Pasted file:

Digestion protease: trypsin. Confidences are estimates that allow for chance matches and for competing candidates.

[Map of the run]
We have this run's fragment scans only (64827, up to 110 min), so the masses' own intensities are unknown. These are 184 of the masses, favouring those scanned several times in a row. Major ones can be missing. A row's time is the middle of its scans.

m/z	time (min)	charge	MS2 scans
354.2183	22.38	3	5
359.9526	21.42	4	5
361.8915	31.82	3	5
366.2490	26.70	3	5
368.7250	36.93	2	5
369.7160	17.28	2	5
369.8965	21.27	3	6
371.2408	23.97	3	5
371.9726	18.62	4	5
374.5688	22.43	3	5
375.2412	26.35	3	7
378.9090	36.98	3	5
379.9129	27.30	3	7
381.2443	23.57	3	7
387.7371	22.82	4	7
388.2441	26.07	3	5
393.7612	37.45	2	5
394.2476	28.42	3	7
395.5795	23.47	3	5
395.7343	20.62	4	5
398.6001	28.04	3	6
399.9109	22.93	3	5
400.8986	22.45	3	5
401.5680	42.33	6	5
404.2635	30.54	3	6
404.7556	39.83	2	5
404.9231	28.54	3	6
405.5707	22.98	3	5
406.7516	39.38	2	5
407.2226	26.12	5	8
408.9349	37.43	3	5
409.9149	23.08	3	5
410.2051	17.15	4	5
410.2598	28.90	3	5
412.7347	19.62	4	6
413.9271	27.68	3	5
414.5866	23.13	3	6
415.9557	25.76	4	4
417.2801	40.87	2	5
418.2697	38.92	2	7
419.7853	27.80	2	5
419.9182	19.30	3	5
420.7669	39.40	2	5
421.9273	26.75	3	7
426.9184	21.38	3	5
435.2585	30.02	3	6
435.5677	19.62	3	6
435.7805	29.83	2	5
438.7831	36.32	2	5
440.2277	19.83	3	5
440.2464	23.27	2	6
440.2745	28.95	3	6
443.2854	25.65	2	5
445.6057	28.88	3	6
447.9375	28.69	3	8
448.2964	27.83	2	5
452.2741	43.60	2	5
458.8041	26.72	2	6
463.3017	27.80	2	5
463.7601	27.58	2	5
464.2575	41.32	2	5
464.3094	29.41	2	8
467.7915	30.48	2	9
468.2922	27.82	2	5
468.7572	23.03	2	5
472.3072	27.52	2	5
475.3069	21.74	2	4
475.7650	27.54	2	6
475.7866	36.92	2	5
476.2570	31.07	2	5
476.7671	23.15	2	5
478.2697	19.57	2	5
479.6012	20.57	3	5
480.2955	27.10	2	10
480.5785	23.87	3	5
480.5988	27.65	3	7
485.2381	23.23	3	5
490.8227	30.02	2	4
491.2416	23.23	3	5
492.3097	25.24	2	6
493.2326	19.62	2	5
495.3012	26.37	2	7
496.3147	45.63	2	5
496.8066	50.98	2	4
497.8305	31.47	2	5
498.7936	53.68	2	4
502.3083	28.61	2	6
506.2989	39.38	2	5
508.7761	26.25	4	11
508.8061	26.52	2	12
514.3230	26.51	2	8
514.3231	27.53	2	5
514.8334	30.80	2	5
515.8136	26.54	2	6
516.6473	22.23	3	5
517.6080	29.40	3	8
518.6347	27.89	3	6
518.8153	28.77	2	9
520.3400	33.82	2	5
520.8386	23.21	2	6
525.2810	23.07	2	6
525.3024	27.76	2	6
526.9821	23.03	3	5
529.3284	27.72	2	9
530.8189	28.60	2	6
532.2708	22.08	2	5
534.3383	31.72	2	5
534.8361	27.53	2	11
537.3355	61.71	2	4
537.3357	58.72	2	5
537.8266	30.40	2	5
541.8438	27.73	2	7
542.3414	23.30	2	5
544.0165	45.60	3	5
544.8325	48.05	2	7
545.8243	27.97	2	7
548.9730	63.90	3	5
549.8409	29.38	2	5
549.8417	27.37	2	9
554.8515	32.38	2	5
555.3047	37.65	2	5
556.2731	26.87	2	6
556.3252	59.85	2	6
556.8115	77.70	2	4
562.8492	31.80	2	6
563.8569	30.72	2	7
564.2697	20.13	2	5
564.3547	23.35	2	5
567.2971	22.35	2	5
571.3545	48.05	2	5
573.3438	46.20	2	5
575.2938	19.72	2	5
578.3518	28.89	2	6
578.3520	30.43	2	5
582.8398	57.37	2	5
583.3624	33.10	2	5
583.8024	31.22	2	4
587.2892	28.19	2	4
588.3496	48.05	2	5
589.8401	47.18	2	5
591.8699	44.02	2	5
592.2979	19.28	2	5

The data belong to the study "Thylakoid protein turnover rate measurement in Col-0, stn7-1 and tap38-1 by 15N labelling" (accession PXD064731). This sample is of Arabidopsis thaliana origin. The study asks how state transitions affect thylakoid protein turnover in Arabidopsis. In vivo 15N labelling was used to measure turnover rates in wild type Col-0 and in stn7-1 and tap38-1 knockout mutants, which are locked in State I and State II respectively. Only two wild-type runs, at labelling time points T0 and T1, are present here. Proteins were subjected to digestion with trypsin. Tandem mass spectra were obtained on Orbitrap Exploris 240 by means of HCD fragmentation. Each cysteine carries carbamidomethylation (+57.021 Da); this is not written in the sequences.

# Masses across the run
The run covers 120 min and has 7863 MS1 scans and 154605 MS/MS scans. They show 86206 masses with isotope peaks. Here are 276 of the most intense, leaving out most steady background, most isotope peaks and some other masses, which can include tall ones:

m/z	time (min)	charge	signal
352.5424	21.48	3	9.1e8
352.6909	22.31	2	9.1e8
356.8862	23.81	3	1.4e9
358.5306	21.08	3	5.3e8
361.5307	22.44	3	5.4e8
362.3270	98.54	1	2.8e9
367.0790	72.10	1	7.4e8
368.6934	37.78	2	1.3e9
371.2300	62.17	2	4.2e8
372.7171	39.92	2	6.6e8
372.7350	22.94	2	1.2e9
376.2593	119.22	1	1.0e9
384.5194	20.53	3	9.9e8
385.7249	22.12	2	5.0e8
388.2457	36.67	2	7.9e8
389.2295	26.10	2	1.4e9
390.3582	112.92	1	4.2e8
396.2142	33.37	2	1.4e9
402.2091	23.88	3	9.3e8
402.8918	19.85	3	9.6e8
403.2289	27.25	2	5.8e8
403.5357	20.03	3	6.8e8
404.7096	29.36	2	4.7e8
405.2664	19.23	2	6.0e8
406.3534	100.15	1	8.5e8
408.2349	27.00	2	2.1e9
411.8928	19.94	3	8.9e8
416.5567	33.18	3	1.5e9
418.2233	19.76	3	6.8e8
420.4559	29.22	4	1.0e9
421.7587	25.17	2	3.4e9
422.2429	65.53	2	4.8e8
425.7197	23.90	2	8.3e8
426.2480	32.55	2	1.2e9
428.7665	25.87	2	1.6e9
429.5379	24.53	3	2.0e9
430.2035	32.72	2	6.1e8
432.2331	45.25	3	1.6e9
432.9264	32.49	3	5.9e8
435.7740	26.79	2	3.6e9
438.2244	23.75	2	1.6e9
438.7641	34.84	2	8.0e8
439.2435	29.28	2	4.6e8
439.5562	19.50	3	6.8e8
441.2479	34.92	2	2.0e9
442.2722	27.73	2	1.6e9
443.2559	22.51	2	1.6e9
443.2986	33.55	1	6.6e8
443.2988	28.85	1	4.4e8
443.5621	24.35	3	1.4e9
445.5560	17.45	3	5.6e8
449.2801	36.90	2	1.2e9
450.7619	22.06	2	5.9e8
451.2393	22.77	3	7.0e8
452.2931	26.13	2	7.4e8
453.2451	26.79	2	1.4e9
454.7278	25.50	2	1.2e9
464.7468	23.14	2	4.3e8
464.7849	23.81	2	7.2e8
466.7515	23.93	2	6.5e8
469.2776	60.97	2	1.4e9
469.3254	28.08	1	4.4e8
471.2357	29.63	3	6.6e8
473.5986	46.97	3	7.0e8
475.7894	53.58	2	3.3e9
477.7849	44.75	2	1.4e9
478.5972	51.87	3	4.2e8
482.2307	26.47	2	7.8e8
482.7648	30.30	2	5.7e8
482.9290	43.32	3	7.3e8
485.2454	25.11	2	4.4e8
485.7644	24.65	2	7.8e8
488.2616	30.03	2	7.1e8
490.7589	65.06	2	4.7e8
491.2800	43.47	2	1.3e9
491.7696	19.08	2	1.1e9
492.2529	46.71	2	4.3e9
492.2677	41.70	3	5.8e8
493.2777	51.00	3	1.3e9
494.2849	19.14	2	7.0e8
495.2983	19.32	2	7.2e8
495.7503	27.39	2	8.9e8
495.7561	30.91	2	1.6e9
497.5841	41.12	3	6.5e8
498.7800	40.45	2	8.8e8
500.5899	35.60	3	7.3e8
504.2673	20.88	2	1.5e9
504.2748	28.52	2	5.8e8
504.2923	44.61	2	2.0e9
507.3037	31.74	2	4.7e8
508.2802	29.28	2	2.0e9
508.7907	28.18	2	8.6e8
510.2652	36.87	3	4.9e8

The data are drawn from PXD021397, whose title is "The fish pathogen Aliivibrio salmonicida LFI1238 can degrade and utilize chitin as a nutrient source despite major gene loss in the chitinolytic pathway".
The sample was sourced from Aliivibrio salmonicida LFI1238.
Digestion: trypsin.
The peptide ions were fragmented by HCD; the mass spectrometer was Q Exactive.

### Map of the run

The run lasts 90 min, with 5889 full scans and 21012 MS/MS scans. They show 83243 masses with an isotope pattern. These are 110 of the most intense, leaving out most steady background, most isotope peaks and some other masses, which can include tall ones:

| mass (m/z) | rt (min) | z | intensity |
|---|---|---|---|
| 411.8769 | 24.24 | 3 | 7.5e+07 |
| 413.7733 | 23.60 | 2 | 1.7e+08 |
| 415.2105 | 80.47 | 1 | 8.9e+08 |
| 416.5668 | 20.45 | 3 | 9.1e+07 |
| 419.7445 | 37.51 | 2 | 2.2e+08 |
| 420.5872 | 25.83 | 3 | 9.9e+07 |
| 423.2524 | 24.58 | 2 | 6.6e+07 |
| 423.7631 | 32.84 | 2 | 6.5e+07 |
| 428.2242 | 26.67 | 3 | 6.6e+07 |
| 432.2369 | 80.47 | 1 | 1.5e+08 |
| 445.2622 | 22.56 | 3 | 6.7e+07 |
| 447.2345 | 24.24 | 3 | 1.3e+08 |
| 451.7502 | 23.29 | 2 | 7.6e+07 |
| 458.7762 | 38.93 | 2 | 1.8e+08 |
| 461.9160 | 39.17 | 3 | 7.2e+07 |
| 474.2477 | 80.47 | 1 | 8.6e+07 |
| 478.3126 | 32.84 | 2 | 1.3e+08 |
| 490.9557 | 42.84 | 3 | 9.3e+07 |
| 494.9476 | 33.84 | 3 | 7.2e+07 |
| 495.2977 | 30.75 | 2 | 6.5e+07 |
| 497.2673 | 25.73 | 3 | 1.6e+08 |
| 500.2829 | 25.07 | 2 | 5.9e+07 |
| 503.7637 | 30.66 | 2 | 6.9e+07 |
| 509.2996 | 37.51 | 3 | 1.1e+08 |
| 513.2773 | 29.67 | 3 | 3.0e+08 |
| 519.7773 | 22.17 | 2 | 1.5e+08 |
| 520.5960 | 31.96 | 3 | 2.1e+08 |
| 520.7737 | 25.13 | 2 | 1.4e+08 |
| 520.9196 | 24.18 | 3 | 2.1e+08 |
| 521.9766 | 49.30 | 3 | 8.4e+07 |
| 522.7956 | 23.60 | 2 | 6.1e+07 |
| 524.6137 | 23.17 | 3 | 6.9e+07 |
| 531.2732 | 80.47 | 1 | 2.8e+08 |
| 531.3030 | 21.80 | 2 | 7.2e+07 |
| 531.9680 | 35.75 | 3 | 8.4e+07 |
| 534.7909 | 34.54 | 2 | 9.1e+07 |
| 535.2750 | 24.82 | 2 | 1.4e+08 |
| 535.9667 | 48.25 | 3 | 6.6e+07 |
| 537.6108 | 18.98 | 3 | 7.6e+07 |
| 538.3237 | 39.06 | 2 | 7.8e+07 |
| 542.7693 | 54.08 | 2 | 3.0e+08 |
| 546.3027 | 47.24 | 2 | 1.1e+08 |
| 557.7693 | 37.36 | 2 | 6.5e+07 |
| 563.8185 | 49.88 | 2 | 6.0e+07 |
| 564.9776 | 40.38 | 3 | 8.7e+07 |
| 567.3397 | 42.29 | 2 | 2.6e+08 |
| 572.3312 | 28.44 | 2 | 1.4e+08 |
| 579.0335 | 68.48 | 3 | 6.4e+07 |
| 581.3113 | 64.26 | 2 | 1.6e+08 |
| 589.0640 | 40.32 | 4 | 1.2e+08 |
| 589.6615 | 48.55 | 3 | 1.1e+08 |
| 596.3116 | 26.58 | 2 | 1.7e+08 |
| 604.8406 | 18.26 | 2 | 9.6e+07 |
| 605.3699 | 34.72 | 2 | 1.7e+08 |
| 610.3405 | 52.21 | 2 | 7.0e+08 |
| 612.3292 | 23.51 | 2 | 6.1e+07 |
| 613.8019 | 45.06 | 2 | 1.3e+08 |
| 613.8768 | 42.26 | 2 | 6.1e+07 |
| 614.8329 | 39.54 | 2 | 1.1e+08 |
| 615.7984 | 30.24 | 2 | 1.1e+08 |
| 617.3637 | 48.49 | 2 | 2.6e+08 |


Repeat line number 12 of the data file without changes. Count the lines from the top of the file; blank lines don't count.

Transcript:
371.2408	23.97	3	5